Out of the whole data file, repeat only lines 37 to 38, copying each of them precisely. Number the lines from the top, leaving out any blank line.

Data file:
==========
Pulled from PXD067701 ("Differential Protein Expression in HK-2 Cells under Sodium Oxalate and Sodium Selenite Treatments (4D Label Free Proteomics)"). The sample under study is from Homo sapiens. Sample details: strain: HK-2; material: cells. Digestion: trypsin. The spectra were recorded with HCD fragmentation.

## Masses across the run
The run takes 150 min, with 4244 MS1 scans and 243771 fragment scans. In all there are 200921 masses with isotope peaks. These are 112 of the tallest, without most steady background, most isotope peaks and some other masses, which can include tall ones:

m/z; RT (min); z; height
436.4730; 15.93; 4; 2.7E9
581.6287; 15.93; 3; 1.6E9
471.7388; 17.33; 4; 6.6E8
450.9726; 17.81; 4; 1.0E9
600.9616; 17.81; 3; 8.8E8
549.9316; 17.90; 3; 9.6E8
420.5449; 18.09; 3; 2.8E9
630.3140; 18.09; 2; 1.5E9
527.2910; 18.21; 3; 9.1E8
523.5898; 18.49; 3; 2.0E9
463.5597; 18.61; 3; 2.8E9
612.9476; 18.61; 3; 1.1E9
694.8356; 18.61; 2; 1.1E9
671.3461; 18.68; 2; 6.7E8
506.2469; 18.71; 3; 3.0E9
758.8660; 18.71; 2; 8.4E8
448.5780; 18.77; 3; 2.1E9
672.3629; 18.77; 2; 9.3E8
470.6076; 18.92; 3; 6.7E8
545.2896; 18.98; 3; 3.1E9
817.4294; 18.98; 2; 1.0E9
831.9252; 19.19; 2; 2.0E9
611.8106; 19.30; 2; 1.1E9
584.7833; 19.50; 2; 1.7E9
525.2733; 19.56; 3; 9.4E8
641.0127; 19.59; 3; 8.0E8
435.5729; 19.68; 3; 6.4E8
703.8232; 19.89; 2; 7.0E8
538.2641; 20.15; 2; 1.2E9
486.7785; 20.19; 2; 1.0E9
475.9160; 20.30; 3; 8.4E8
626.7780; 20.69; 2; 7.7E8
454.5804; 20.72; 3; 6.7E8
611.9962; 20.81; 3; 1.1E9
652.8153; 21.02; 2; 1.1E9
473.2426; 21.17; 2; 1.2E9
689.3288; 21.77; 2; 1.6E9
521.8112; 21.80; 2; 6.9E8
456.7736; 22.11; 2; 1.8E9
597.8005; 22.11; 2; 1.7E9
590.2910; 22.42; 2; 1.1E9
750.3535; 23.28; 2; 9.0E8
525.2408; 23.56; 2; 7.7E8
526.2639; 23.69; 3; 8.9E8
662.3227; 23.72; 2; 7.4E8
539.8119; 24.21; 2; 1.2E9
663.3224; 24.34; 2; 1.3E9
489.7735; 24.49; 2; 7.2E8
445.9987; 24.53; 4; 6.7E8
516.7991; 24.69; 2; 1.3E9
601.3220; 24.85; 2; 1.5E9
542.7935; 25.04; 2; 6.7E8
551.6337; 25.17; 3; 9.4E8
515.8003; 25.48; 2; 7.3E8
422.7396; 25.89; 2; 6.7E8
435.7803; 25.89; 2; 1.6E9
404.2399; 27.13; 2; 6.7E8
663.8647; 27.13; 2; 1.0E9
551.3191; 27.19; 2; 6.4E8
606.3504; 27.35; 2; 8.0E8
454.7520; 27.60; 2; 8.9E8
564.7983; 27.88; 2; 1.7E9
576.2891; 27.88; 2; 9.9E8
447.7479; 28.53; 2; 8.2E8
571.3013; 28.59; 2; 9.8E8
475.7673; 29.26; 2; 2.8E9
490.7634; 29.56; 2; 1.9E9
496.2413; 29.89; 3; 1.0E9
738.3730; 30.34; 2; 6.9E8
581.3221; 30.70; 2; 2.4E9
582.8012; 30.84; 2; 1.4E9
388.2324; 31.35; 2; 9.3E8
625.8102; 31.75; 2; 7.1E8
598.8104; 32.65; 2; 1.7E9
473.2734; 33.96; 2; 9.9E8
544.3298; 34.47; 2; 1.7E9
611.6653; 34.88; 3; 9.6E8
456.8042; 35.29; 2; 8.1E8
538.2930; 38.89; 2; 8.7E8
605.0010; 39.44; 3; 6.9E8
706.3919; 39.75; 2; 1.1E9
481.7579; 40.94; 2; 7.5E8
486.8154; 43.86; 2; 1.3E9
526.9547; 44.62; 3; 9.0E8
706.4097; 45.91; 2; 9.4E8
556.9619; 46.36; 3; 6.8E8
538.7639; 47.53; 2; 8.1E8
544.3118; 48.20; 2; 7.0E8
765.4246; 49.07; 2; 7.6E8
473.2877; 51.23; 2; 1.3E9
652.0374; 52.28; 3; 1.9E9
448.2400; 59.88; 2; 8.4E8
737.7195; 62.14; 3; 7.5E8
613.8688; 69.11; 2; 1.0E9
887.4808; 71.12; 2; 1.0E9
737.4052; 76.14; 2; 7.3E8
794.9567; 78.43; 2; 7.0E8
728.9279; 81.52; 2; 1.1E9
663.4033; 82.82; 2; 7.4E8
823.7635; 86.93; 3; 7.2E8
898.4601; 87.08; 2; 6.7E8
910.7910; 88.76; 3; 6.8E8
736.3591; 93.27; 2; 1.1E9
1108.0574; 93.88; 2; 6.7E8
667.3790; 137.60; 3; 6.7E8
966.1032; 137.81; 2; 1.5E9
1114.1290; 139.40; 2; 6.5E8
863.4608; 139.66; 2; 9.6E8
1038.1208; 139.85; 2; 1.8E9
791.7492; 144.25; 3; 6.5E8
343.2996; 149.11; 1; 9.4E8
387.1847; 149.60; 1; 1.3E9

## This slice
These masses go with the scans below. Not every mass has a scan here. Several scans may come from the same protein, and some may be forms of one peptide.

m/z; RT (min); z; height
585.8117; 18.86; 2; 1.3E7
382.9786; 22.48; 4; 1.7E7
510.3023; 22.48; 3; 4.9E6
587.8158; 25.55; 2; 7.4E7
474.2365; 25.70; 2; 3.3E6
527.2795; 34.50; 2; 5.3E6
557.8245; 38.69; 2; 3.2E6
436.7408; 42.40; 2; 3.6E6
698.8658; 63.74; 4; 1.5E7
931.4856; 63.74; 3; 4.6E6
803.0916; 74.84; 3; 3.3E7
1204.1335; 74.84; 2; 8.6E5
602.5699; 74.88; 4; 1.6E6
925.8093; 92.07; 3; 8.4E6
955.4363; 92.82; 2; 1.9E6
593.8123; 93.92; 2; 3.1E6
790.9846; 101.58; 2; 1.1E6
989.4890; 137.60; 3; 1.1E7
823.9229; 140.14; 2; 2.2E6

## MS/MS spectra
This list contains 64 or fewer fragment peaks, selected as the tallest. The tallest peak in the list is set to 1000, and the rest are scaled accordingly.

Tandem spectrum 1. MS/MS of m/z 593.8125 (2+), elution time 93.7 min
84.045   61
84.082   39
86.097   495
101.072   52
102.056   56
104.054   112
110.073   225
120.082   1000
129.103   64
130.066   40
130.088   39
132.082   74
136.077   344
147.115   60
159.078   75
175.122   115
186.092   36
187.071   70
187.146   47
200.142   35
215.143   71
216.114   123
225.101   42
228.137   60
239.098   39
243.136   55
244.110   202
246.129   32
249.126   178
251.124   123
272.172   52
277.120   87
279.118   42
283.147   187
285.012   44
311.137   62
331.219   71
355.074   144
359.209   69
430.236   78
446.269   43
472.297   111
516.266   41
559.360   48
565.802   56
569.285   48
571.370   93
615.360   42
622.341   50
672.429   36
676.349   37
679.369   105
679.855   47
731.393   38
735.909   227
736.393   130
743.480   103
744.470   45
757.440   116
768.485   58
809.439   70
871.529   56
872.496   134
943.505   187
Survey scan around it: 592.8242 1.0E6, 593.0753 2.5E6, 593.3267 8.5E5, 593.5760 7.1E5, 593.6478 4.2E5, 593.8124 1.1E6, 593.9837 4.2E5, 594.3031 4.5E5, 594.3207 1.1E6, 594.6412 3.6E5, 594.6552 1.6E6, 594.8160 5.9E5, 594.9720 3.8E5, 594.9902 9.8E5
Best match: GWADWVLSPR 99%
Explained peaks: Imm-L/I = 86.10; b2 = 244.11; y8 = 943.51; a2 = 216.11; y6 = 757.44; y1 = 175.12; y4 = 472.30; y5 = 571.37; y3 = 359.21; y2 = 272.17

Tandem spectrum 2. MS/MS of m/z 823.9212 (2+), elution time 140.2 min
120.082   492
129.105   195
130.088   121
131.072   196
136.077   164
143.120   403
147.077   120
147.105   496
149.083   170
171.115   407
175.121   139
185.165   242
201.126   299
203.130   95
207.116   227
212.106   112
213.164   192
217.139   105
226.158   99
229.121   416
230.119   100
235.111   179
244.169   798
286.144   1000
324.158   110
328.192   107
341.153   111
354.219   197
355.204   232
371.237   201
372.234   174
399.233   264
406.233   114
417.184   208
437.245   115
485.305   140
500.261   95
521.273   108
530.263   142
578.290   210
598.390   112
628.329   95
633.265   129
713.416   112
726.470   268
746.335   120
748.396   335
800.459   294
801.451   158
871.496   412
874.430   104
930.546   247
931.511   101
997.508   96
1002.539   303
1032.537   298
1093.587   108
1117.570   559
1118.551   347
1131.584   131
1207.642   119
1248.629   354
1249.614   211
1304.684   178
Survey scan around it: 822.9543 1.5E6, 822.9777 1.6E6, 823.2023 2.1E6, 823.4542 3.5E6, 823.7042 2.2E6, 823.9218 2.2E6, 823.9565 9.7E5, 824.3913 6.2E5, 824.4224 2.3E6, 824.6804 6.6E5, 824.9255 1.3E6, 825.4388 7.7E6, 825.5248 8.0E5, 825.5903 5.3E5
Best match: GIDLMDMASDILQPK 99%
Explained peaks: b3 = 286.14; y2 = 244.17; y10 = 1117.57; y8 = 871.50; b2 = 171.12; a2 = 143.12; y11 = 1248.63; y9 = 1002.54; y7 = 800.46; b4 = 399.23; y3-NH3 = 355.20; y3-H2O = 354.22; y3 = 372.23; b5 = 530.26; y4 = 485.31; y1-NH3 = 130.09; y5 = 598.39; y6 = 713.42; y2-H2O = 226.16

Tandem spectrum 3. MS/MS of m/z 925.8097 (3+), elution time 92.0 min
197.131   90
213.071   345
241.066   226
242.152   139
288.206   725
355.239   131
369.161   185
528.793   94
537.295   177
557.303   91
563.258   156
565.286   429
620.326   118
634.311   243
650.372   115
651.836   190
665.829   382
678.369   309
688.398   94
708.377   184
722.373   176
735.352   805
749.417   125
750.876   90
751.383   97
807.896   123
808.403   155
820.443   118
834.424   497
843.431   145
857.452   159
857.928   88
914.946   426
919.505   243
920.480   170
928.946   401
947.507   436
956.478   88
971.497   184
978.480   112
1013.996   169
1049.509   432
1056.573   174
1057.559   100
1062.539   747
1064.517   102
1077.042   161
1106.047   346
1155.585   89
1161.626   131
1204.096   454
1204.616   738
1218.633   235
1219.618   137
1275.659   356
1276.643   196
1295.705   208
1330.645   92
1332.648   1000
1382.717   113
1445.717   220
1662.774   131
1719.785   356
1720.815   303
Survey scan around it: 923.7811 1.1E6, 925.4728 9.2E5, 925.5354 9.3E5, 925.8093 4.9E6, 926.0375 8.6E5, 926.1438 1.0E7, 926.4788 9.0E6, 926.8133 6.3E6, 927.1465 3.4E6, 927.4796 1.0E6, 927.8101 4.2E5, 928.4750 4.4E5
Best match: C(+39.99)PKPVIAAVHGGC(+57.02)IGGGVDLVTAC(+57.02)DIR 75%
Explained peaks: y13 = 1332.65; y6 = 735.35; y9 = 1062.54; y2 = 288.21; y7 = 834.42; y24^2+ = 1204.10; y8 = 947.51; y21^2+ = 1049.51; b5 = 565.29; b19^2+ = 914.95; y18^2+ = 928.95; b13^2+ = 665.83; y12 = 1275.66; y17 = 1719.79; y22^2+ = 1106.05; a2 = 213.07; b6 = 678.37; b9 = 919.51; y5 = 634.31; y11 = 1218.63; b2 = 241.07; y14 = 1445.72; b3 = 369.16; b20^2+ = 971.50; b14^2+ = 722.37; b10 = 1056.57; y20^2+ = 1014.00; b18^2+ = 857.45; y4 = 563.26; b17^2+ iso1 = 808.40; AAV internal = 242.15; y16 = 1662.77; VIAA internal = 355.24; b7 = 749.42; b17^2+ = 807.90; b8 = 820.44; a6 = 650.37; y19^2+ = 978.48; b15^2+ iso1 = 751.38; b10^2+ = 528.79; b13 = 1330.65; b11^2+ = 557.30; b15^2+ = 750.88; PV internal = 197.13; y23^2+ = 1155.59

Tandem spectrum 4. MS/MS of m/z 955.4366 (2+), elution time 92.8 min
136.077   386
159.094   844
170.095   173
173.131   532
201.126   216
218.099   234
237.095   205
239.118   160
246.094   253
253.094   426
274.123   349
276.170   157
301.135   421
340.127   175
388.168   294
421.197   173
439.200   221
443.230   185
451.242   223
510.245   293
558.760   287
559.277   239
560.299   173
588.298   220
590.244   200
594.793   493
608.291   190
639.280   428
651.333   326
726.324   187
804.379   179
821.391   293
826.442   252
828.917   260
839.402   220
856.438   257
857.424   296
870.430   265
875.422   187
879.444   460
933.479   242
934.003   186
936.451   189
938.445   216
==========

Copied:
454.5804; 20.72; 3; 6.7E8
611.9962; 20.81; 3; 1.1E9